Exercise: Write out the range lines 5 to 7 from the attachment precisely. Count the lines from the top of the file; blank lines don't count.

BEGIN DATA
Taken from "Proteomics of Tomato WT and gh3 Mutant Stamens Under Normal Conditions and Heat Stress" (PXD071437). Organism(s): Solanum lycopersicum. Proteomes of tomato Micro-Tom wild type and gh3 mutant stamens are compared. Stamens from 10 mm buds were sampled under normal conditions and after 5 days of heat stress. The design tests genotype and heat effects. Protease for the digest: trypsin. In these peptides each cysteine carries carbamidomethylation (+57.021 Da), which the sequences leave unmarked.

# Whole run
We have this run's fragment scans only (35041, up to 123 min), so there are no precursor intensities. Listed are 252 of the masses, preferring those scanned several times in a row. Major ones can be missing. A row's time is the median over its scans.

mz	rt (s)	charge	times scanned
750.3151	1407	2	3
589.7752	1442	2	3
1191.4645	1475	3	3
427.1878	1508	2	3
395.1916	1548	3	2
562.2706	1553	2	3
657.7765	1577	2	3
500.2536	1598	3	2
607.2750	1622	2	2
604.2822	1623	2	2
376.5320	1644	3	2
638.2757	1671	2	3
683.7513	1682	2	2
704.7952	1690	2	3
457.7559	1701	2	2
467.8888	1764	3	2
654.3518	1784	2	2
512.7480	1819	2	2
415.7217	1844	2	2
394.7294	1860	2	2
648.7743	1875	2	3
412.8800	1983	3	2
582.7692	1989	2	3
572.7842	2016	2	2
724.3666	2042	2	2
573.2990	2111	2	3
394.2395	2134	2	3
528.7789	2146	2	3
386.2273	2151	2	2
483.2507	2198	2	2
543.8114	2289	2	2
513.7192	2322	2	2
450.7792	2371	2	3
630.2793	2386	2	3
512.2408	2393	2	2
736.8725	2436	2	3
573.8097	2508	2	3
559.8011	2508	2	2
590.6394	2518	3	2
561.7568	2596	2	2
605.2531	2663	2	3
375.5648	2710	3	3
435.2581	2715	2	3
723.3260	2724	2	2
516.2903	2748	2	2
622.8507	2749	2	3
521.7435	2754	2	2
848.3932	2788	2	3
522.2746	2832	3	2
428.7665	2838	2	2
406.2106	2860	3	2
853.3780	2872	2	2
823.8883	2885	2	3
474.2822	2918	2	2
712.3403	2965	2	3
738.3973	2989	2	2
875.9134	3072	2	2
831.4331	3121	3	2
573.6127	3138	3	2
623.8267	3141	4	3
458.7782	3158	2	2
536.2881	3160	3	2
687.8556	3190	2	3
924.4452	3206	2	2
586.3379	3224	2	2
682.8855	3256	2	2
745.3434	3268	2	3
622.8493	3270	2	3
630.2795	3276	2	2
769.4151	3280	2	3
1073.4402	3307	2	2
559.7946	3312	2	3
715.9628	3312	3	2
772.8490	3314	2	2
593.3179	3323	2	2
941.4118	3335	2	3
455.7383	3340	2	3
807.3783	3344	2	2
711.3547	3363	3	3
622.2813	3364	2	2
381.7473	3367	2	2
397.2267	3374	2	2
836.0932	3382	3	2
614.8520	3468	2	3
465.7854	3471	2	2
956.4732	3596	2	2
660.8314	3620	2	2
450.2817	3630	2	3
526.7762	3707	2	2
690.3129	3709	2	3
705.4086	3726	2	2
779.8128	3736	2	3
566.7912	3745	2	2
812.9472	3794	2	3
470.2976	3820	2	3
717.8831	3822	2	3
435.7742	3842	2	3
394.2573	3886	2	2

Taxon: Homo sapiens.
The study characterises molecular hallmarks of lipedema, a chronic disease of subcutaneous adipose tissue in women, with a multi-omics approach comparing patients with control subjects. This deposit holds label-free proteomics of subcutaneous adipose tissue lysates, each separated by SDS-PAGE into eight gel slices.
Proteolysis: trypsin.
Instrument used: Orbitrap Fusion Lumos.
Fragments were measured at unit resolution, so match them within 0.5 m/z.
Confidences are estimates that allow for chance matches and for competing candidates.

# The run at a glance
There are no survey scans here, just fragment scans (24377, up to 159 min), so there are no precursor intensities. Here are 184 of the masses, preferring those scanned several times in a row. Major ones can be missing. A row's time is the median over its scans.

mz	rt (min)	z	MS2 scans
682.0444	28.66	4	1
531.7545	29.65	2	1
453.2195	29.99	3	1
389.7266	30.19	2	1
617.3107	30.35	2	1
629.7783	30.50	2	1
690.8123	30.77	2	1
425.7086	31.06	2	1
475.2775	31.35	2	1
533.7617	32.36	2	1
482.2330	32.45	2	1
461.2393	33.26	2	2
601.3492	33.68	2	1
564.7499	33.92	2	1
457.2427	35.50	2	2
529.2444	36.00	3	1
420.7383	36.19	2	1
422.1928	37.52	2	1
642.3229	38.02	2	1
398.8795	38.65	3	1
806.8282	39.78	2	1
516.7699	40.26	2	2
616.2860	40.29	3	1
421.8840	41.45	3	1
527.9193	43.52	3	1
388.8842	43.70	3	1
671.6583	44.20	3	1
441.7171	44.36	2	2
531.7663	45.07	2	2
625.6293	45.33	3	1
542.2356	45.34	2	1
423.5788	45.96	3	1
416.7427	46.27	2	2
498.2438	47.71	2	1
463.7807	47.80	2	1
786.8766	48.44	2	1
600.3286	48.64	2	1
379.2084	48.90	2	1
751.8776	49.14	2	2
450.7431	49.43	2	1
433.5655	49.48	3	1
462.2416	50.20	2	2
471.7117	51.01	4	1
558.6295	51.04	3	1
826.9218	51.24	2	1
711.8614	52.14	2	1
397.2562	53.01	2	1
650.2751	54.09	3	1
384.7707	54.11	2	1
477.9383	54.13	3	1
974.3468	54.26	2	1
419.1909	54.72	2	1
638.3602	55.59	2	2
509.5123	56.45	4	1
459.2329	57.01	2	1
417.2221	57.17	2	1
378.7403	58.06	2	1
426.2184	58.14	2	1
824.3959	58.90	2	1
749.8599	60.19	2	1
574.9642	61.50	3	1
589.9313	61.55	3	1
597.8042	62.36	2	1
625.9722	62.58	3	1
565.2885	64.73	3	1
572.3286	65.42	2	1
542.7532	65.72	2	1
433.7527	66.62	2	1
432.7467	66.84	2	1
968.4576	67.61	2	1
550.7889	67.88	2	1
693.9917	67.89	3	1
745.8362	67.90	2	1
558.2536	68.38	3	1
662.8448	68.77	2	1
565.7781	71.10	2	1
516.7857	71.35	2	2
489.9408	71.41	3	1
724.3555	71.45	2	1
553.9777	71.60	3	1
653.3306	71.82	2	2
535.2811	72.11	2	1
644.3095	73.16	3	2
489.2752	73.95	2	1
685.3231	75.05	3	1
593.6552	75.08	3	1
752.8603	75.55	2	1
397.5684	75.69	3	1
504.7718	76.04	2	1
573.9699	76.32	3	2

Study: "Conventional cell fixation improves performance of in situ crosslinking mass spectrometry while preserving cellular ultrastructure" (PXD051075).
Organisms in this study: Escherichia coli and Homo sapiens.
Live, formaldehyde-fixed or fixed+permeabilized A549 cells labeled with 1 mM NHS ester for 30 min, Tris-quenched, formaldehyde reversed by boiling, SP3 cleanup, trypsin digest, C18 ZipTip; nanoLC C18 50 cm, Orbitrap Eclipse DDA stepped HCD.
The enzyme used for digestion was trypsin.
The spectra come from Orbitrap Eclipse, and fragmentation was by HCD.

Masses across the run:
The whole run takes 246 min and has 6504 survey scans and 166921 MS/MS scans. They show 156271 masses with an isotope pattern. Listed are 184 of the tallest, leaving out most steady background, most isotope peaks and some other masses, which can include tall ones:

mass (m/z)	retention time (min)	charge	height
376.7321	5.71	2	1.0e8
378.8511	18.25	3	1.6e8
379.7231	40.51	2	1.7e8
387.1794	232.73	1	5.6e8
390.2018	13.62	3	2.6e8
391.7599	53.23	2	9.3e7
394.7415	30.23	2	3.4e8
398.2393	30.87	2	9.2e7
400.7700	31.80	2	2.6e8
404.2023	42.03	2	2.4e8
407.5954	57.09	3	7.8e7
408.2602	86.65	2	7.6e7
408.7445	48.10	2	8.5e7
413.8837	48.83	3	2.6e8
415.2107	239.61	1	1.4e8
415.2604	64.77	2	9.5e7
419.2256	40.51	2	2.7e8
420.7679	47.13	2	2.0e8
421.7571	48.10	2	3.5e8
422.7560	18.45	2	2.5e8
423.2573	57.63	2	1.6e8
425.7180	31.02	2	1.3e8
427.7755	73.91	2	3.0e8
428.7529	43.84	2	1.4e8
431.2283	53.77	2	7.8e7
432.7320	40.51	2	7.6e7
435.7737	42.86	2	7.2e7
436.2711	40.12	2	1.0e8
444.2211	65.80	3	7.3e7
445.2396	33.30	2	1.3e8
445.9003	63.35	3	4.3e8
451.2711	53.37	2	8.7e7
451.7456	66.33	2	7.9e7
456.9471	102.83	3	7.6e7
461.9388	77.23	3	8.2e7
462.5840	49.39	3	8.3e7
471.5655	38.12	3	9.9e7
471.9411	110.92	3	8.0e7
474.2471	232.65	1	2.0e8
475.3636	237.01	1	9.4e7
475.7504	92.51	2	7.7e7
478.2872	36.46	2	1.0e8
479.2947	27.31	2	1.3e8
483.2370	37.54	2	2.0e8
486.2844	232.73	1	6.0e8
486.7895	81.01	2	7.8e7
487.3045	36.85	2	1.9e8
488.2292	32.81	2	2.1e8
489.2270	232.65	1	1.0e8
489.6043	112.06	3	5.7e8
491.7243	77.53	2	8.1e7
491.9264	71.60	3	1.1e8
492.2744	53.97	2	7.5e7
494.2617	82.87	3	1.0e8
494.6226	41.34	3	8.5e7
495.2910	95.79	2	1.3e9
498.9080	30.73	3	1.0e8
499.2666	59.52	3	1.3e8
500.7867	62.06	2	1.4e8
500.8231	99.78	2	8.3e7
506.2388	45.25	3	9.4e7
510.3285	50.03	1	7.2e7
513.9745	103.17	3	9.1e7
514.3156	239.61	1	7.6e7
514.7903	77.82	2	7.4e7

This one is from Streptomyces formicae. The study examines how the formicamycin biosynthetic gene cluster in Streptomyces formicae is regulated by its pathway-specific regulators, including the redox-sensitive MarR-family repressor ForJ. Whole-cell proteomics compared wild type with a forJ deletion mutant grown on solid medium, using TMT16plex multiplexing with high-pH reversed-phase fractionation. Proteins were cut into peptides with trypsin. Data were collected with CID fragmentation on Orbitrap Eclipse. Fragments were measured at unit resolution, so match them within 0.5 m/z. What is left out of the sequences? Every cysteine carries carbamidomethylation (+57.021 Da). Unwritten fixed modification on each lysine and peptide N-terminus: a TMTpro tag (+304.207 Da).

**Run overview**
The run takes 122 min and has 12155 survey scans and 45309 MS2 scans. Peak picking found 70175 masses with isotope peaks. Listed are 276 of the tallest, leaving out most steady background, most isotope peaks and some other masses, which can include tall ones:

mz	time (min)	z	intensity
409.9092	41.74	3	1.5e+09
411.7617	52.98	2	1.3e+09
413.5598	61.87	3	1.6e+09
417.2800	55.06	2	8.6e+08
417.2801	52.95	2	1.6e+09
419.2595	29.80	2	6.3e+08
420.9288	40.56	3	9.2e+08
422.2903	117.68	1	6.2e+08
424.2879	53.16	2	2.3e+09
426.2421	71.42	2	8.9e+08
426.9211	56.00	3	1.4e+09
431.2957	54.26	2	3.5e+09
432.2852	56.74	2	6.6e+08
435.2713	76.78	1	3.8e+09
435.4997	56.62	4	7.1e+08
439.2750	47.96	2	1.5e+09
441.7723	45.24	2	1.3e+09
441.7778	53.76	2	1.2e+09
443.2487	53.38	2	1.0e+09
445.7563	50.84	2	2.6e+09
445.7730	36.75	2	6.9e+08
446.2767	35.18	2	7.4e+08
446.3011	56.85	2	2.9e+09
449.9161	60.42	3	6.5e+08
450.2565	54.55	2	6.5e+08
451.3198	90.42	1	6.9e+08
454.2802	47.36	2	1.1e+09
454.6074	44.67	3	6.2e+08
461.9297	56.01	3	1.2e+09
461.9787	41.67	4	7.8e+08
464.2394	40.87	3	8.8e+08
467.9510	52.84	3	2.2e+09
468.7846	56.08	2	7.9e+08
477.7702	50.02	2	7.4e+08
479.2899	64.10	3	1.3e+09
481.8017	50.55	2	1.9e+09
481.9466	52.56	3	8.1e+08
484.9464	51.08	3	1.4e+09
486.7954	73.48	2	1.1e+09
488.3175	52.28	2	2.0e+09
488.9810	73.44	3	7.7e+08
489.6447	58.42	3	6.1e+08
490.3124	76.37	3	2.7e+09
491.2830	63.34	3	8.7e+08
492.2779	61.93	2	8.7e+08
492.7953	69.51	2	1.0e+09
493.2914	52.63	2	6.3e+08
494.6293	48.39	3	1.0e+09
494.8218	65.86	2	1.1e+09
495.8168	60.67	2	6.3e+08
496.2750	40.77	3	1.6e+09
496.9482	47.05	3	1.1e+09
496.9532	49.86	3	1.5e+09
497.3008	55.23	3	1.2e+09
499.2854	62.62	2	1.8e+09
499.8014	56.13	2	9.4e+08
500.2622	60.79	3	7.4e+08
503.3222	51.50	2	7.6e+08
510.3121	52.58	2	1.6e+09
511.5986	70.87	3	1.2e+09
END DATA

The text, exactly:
750.3151	1407	2	3
589.7752	1442	2	3
1191.4645	1475	3	3